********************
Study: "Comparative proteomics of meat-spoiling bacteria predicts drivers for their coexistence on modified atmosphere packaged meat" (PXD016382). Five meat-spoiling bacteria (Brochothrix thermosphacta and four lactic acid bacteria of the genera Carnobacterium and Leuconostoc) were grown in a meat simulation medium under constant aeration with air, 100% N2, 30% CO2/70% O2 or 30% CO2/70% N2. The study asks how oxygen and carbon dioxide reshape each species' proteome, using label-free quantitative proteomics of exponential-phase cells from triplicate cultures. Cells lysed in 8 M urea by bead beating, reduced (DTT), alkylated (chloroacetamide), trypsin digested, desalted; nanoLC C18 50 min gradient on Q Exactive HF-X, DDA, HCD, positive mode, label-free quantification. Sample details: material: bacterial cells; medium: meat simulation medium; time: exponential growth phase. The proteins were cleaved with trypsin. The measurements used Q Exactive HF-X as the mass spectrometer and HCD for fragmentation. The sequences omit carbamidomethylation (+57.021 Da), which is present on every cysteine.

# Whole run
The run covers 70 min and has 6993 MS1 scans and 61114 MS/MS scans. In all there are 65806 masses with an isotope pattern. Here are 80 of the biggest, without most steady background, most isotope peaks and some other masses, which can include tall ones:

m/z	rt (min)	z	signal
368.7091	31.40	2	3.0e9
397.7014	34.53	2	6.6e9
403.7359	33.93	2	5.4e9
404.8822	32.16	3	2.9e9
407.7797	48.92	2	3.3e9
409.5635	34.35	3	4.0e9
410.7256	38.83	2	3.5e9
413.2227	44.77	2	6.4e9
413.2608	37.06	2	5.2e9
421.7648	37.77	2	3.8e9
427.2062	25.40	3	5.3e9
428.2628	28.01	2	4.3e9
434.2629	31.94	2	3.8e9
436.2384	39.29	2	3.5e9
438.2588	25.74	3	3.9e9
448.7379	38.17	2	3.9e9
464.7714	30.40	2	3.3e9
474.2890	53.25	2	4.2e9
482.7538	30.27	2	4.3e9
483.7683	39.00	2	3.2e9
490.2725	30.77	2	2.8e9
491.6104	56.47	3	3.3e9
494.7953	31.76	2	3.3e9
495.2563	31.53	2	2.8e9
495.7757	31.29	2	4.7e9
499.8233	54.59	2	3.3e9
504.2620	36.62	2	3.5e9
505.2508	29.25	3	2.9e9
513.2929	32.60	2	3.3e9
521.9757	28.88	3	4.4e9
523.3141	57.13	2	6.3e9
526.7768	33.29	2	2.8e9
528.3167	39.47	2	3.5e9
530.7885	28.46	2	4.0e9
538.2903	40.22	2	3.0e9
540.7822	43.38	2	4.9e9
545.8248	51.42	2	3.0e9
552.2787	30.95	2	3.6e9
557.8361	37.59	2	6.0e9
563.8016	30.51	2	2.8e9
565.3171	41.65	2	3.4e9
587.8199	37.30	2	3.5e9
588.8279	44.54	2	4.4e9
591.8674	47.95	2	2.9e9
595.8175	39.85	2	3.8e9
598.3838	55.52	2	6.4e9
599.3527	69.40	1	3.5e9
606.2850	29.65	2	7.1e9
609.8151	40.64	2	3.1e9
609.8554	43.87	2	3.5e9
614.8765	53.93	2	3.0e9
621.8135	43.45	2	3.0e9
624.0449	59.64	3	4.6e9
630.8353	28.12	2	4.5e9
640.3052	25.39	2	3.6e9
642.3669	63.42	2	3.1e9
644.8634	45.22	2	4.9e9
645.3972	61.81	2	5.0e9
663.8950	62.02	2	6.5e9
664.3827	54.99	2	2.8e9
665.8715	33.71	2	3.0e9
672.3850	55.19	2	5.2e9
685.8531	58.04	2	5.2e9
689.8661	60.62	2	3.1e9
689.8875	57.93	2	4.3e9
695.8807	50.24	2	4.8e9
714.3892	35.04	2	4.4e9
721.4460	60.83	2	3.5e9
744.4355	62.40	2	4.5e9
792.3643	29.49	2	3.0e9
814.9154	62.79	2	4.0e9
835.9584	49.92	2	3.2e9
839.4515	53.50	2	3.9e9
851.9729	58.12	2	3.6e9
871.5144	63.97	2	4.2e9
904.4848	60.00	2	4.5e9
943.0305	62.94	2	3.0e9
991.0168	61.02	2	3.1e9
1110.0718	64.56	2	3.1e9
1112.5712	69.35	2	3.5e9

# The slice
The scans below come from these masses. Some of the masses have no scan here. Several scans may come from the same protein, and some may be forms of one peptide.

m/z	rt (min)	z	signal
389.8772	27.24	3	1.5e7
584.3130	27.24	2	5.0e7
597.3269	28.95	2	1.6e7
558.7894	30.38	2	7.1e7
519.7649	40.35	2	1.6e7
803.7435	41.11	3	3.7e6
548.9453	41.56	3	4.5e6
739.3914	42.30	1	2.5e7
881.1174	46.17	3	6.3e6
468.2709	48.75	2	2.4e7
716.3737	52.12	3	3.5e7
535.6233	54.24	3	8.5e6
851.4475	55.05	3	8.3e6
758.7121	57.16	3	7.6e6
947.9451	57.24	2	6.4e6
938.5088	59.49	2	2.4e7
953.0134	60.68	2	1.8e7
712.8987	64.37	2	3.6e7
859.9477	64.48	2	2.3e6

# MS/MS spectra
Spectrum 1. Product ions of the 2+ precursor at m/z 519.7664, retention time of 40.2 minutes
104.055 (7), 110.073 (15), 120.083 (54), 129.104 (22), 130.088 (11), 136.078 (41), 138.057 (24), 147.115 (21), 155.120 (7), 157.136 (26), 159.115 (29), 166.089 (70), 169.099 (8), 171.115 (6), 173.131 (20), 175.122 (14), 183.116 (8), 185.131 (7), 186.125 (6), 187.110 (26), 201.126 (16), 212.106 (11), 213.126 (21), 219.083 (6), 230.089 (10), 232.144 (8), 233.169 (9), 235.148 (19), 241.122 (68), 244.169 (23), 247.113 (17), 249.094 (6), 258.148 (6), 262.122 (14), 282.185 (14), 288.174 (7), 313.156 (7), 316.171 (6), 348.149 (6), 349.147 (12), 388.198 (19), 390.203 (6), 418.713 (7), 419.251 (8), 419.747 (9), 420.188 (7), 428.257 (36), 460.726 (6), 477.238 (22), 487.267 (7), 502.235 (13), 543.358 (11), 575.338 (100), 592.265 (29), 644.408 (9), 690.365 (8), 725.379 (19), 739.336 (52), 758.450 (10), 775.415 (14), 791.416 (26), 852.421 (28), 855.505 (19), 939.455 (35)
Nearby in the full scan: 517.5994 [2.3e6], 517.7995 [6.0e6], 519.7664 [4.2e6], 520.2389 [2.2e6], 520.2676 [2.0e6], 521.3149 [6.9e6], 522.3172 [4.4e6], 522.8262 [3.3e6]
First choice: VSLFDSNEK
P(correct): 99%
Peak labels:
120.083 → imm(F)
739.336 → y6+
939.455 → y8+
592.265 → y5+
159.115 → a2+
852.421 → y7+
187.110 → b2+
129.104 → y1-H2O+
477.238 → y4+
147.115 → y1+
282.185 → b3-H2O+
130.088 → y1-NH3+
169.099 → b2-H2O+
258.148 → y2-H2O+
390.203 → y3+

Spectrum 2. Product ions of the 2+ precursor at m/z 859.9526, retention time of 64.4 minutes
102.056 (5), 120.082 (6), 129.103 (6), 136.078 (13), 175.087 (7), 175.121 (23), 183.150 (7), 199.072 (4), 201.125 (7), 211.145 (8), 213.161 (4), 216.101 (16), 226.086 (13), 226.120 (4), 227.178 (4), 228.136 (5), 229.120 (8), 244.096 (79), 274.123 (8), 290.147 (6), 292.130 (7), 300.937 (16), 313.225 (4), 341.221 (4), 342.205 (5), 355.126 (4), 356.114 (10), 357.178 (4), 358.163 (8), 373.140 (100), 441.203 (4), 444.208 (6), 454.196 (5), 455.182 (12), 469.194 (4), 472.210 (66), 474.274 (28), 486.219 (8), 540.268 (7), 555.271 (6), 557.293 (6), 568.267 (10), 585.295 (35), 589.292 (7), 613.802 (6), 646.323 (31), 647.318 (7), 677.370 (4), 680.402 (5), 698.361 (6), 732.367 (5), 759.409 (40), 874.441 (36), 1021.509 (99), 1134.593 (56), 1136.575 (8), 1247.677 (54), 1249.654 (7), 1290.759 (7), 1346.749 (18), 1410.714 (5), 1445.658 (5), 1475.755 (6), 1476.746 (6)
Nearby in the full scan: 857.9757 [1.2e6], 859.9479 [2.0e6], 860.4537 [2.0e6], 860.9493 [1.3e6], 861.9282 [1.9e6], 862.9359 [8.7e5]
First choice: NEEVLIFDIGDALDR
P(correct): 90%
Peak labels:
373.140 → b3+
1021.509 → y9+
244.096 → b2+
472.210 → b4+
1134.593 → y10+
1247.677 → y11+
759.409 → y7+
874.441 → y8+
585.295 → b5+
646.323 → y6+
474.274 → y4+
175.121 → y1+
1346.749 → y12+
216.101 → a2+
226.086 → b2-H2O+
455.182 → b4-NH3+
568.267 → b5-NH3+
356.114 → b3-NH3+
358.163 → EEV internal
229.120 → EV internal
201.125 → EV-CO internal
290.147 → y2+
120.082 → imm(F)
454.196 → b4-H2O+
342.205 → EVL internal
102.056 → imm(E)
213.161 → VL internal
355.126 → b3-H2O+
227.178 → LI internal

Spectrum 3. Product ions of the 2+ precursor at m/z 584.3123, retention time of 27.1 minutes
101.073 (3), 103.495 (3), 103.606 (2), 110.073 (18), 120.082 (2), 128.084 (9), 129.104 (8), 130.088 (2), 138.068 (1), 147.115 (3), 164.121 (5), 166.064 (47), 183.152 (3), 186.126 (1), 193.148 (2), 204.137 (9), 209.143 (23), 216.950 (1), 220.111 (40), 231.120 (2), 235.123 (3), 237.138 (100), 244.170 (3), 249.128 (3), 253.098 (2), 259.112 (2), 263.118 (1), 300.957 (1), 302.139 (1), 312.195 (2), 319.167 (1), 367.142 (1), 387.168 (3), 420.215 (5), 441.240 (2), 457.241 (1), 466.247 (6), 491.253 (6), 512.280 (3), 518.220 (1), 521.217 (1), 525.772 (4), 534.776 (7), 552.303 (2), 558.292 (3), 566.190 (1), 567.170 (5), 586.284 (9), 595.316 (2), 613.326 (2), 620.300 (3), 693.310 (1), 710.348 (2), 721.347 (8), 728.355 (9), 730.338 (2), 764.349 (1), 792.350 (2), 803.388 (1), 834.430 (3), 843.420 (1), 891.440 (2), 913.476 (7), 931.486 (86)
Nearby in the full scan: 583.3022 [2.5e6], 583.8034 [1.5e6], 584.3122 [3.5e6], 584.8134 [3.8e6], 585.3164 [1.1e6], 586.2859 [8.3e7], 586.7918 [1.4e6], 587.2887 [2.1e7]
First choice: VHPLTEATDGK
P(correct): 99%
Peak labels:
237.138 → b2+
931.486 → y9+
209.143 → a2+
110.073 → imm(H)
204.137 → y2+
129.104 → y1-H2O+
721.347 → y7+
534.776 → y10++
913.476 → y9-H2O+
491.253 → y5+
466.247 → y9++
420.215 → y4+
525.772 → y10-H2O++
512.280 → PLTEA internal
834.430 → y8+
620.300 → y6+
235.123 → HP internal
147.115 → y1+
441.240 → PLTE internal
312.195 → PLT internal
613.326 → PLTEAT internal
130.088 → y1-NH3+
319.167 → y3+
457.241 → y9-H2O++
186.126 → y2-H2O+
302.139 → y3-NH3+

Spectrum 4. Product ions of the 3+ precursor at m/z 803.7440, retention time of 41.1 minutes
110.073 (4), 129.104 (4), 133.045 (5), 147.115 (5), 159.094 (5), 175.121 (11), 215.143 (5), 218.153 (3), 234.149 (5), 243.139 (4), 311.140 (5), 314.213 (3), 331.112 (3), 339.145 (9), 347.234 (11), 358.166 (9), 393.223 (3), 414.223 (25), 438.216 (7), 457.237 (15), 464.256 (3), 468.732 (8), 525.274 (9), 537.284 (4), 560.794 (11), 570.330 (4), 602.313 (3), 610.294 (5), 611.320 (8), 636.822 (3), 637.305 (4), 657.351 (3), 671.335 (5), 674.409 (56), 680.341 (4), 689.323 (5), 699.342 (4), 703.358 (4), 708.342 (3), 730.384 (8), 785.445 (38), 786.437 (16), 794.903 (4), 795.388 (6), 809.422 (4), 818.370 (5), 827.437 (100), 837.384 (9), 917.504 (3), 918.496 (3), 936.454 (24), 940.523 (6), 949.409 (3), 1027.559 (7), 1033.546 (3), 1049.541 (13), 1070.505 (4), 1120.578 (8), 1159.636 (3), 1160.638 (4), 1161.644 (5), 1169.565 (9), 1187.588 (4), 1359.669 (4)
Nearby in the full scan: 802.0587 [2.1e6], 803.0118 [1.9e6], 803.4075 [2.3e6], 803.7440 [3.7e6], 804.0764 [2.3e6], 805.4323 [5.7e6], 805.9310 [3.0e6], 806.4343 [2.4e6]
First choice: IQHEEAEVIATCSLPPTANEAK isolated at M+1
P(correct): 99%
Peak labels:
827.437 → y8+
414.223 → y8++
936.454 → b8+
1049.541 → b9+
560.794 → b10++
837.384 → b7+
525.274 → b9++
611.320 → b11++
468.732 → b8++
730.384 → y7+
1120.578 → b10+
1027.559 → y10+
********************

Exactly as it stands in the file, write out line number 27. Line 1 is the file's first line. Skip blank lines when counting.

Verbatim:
494.7953	31.76	2	3.3e9